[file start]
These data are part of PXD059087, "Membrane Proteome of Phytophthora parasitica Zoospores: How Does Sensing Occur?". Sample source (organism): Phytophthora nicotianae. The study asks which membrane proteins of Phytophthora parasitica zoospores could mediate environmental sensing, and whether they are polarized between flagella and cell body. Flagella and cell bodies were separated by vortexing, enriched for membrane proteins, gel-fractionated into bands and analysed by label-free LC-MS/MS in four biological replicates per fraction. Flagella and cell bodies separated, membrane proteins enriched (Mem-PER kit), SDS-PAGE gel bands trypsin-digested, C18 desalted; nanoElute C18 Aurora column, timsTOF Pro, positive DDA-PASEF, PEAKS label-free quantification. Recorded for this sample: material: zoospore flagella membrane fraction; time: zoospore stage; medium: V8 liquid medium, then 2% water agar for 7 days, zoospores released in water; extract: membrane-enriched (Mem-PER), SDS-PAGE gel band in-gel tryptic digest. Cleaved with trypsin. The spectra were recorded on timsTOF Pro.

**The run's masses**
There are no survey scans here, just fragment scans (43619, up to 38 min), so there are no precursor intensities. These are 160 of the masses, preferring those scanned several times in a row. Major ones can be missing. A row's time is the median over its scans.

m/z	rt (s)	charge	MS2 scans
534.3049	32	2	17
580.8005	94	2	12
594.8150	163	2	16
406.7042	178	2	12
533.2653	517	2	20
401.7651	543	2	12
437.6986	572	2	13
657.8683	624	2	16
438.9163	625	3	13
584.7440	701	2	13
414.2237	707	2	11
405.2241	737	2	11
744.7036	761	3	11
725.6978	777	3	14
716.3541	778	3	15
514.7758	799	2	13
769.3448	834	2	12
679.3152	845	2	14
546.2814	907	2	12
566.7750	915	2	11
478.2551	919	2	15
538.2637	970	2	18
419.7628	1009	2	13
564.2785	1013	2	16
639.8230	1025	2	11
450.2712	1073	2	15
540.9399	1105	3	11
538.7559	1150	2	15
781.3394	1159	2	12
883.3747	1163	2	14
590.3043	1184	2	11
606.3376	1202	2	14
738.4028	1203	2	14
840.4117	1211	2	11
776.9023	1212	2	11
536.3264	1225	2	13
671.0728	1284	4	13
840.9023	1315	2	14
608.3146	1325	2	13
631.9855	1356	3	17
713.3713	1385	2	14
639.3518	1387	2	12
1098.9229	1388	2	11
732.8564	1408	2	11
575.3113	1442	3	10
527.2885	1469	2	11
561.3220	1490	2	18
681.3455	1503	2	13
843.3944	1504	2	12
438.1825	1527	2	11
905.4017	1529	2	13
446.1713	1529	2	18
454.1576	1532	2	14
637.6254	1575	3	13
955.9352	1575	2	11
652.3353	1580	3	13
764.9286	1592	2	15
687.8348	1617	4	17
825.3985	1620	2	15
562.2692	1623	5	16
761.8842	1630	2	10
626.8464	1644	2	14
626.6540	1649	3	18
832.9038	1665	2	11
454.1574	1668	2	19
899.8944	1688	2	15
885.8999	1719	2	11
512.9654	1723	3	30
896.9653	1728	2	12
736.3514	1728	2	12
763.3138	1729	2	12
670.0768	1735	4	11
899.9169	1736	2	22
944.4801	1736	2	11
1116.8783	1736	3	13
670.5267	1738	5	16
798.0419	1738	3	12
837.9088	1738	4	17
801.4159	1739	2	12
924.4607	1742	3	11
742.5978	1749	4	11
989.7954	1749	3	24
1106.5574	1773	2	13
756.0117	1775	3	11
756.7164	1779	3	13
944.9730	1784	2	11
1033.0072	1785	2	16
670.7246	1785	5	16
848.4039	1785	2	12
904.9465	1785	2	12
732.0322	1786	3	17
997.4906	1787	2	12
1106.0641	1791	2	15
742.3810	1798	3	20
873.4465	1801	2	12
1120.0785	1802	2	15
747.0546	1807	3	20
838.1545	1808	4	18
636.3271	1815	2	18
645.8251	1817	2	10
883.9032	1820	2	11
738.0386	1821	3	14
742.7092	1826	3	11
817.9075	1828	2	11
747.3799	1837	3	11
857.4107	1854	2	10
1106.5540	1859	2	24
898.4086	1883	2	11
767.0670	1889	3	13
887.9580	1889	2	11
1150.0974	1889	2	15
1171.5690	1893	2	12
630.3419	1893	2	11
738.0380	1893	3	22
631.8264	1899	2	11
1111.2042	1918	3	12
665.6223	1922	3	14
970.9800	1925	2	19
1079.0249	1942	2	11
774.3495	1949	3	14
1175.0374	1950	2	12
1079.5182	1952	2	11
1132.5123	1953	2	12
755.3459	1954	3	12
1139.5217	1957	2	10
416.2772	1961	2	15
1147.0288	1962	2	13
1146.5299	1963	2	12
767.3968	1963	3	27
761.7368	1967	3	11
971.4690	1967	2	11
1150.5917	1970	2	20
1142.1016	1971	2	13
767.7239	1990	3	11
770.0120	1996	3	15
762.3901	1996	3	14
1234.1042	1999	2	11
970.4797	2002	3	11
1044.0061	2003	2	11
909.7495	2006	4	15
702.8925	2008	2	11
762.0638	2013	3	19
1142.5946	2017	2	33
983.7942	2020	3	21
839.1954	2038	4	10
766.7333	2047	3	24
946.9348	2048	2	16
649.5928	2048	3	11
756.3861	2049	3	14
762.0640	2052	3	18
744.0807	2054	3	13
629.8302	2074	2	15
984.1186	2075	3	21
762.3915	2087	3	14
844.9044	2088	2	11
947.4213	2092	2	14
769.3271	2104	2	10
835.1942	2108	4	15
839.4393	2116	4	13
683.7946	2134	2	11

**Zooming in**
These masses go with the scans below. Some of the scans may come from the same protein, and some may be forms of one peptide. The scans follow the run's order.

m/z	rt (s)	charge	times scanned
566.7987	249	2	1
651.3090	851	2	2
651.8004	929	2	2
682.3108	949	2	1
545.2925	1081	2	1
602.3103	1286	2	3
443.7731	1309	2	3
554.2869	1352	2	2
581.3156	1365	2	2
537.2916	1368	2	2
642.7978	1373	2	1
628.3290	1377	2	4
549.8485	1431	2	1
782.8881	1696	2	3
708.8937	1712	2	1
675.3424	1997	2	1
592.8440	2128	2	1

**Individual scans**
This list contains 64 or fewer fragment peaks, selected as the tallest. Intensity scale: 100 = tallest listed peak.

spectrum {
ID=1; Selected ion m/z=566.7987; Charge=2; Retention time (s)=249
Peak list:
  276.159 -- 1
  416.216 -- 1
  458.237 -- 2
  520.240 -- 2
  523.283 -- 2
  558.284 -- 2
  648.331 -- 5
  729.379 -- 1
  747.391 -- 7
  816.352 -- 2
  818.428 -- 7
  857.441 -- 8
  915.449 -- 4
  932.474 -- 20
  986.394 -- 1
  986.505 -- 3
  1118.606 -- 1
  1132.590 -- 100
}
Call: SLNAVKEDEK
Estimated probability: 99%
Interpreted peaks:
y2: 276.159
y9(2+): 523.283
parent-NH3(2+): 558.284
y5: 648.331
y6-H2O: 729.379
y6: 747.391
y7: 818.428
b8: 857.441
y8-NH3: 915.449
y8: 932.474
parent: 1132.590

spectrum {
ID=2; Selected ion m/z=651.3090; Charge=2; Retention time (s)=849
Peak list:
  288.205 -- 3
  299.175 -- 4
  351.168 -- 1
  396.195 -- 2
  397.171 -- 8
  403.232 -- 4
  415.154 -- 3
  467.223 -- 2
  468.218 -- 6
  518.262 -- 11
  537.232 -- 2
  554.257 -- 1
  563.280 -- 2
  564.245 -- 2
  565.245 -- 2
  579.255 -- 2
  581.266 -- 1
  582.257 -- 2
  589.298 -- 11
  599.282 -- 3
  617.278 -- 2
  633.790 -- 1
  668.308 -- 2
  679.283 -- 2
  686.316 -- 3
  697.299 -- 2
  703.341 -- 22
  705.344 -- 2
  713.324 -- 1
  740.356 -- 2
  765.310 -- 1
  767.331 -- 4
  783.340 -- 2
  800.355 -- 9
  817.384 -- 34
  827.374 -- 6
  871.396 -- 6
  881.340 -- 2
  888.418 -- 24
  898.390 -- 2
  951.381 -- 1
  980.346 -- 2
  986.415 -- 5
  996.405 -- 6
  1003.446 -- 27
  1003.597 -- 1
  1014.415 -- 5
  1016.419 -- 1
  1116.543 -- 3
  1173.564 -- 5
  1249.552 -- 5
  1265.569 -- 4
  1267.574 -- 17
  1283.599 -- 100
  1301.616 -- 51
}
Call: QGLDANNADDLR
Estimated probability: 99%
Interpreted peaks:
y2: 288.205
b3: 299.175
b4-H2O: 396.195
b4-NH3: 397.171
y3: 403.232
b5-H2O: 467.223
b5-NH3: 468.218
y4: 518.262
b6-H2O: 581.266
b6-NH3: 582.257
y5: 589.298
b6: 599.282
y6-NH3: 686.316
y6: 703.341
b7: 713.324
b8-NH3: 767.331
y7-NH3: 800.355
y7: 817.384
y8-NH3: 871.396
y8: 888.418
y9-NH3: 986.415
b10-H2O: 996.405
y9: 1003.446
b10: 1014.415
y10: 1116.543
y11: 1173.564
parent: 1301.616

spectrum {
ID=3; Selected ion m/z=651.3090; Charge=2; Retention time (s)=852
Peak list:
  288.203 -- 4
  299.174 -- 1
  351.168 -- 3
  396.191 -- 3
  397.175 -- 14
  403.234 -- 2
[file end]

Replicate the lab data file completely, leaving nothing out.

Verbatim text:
These data are part of PXD059087, "Membrane Proteome of Phytophthora parasitica Zoospores: How Does Sensing Occur?". Sample source (organism): Phytophthora nicotianae. The study asks which membrane proteins of Phytophthora parasitica zoospores could mediate environmental sensing, and whether they are polarized between flagella and cell body. Flagella and cell bodies were separated by vortexing, enriched for membrane proteins, gel-fractionated into bands and analysed by label-free LC-MS/MS in four biological replicates per fraction. Flagella and cell bodies separated, membrane proteins enriched (Mem-PER kit), SDS-PAGE gel bands trypsin-digested, C18 desalted; nanoElute C18 Aurora column, timsTOF Pro, positive DDA-PASEF, PEAKS label-free quantification. Recorded for this sample: material: zoospore flagella membrane fraction; time: zoospore stage; medium: V8 liquid medium, then 2% water agar for 7 days, zoospores released in water; extract: membrane-enriched (Mem-PER), SDS-PAGE gel band in-gel tryptic digest. Cleaved with trypsin. The spectra were recorded on timsTOF Pro.

**The run's masses**
There are no survey scans here, just fragment scans (43619, up to 38 min), so there are no precursor intensities. These are 160 of the masses, preferring those scanned several times in a row. Major ones can be missing. A row's time is the median over its scans.

m/z	rt (s)	charge	MS2 scans
534.3049	32	2	17
580.8005	94	2	12
594.8150	163	2	16
406.7042	178	2	12
533.2653	517	2	20
401.7651	543	2	12
437.6986	572	2	13
657.8683	624	2	16
438.9163	625	3	13
584.7440	701	2	13
414.2237	707	2	11
405.2241	737	2	11
744.7036	761	3	11
725.6978	777	3	14
716.3541	778	3	15
514.7758	799	2	13
769.3448	834	2	12
679.3152	845	2	14
546.2814	907	2	12
566.7750	915	2	11
478.2551	919	2	15
538.2637	970	2	18
419.7628	1009	2	13
564.2785	1013	2	16
639.8230	1025	2	11
450.2712	1073	2	15
540.9399	1105	3	11
538.7559	1150	2	15
781.3394	1159	2	12
883.3747	1163	2	14
590.3043	1184	2	11
606.3376	1202	2	14
738.4028	1203	2	14
840.4117	1211	2	11
776.9023	1212	2	11
536.3264	1225	2	13
671.0728	1284	4	13
840.9023	1315	2	14
608.3146	1325	2	13
631.9855	1356	3	17
713.3713	1385	2	14
639.3518	1387	2	12
1098.9229	1388	2	11
732.8564	1408	2	11
575.3113	1442	3	10
527.2885	1469	2	11
561.3220	1490	2	18
681.3455	1503	2	13
843.3944	1504	2	12
438.1825	1527	2	11
905.4017	1529	2	13
446.1713	1529	2	18
454.1576	1532	2	14
637.6254	1575	3	13
955.9352	1575	2	11
652.3353	1580	3	13
764.9286	1592	2	15
687.8348	1617	4	17
825.3985	1620	2	15
562.2692	1623	5	16
761.8842	1630	2	10
626.8464	1644	2	14
626.6540	1649	3	18
832.9038	1665	2	11
454.1574	1668	2	19
899.8944	1688	2	15
885.8999	1719	2	11
512.9654	1723	3	30
896.9653	1728	2	12
736.3514	1728	2	12
763.3138	1729	2	12
670.0768	1735	4	11
899.9169	1736	2	22
944.4801	1736	2	11
1116.8783	1736	3	13
670.5267	1738	5	16
798.0419	1738	3	12
837.9088	1738	4	17
801.4159	1739	2	12
924.4607	1742	3	11
742.5978	1749	4	11
989.7954	1749	3	24
1106.5574	1773	2	13
756.0117	1775	3	11
756.7164	1779	3	13
944.9730	1784	2	11
1033.0072	1785	2	16
670.7246	1785	5	16
848.4039	1785	2	12
904.9465	1785	2	12
732.0322	1786	3	17
997.4906	1787	2	12
1106.0641	1791	2	15
742.3810	1798	3	20
873.4465	1801	2	12
1120.0785	1802	2	15
747.0546	1807	3	20
838.1545	1808	4	18
636.3271	1815	2	18
645.8251	1817	2	10
883.9032	1820	2	11
738.0386	1821	3	14
742.7092	1826	3	11
817.9075	1828	2	11
747.3799	1837	3	11
857.4107	1854	2	10
1106.5540	1859	2	24
898.4086	1883	2	11
767.0670	1889	3	13
887.9580	1889	2	11
1150.0974	1889	2	15
1171.5690	1893	2	12
630.3419	1893	2	11
738.0380	1893	3	22
631.8264	1899	2	11
1111.2042	1918	3	12
665.6223	1922	3	14
970.9800	1925	2	19
1079.0249	1942	2	11
774.3495	1949	3	14
1175.0374	1950	2	12
1079.5182	1952	2	11
1132.5123	1953	2	12
755.3459	1954	3	12
1139.5217	1957	2	10
416.2772	1961	2	15
1147.0288	1962	2	13
1146.5299	1963	2	12
767.3968	1963	3	27
761.7368	1967	3	11
971.4690	1967	2	11
1150.5917	1970	2	20
1142.1016	1971	2	13
767.7239	1990	3	11
770.0120	1996	3	15
762.3901	1996	3	14
1234.1042	1999	2	11
970.4797	2002	3	11
1044.0061	2003	2	11
909.7495	2006	4	15
702.8925	2008	2	11
762.0638	2013	3	19
1142.5946	2017	2	33
983.7942	2020	3	21
839.1954	2038	4	10
766.7333	2047	3	24
946.9348	2048	2	16
649.5928	2048	3	11
756.3861	2049	3	14
762.0640	2052	3	18
744.0807	2054	3	13
629.8302	2074	2	15
984.1186	2075	3	21
762.3915	2087	3	14
844.9044	2088	2	11
947.4213	2092	2	14
769.3271	2104	2	10
835.1942	2108	4	15
839.4393	2116	4	13
683.7946	2134	2	11

**Zooming in**
These masses go with the scans below. Some of the scans may come from the same protein, and some may be forms of one peptide. The scans follow the run's order.

m/z	rt (s)	charge	times scanned
566.7987	249	2	1
651.3090	851	2	2
651.8004	929	2	2
682.3108	949	2	1
545.2925	1081	2	1
602.3103	1286	2	3
443.7731	1309	2	3
554.2869	1352	2	2
581.3156	1365	2	2
537.2916	1368	2	2
642.7978	1373	2	1
628.3290	1377	2	4
549.8485	1431	2	1
782.8881	1696	2	3
708.8937	1712	2	1
675.3424	1997	2	1
592.8440	2128	2	1

**Individual scans**
This list contains 64 or fewer fragment peaks, selected as the tallest. Intensity scale: 100 = tallest listed peak.

spectrum {
ID=1; Selected ion m/z=566.7987; Charge=2; Retention time (s)=249
Peak list:
  276.159 -- 1
  416.216 -- 1
  458.237 -- 2
  520.240 -- 2
  523.283 -- 2
  558.284 -- 2
  648.331 -- 5
  729.379 -- 1
  747.391 -- 7
  816.352 -- 2
  818.428 -- 7
  857.441 -- 8
  915.449 -- 4
  932.474 -- 20
  986.394 -- 1
  986.505 -- 3
  1118.606 -- 1
  1132.590 -- 100
}
Call: SLNAVKEDEK
Estimated probability: 99%
Interpreted peaks:
y2: 276.159
y9(2+): 523.283
parent-NH3(2+): 558.284
y5: 648.331
y6-H2O: 729.379
y6: 747.391
y7: 818.428
b8: 857.441
y8-NH3: 915.449
y8: 932.474
parent: 1132.590

spectrum {
ID=2; Selected ion m/z=651.3090; Charge=2; Retention time (s)=849
Peak list:
  288.205 -- 3
  299.175 -- 4
  351.168 -- 1
  396.195 -- 2
  397.171 -- 8
  403.232 -- 4
  415.154 -- 3
  467.223 -- 2
  468.218 -- 6
  518.262 -- 11
  537.232 -- 2
  554.257 -- 1
  563.280 -- 2
  564.245 -- 2
  565.245 -- 2
  579.255 -- 2
  581.266 -- 1
  582.257 -- 2
  589.298 -- 11
  599.282 -- 3
  617.278 -- 2
  633.790 -- 1
  668.308 -- 2
  679.283 -- 2
  686.316 -- 3
  697.299 -- 2
  703.341 -- 22
  705.344 -- 2
  713.324 -- 1
  740.356 -- 2
  765.310 -- 1
  767.331 -- 4
  783.340 -- 2
  800.355 -- 9
  817.384 -- 34
  827.374 -- 6
  871.396 -- 6
  881.340 -- 2
  888.418 -- 24
  898.390 -- 2
  951.381 -- 1
  980.346 -- 2
  986.415 -- 5
  996.405 -- 6
  1003.446 -- 27
  1003.597 -- 1
  1014.415 -- 5
  1016.419 -- 1
  1116.543 -- 3
  1173.564 -- 5
  1249.552 -- 5
  1265.569 -- 4
  1267.574 -- 17
  1283.599 -- 100
  1301.616 -- 51
}
Call: QGLDANNADDLR
Estimated probability: 99%
Interpreted peaks:
y2: 288.205
b3: 299.175
b4-H2O: 396.195
b4-NH3: 397.171
y3: 403.232
b5-H2O: 467.223
b5-NH3: 468.218
y4: 518.262
b6-H2O: 581.266
b6-NH3: 582.257
y5: 589.298
b6: 599.282
y6-NH3: 686.316
y6: 703.341
b7: 713.324
b8-NH3: 767.331
y7-NH3: 800.355
y7: 817.384
y8-NH3: 871.396
y8: 888.418
y9-NH3: 986.415
b10-H2O: 996.405
y9: 1003.446
b10: 1014.415
y10: 1116.543
y11: 1173.564
parent: 1301.616

spectrum {
ID=3; Selected ion m/z=651.3090; Charge=2; Retention time (s)=852
Peak list:
  288.203 -- 4
  299.174 -- 1
  351.168 -- 3
  396.191 -- 3
  397.175 -- 14
  403.234 -- 2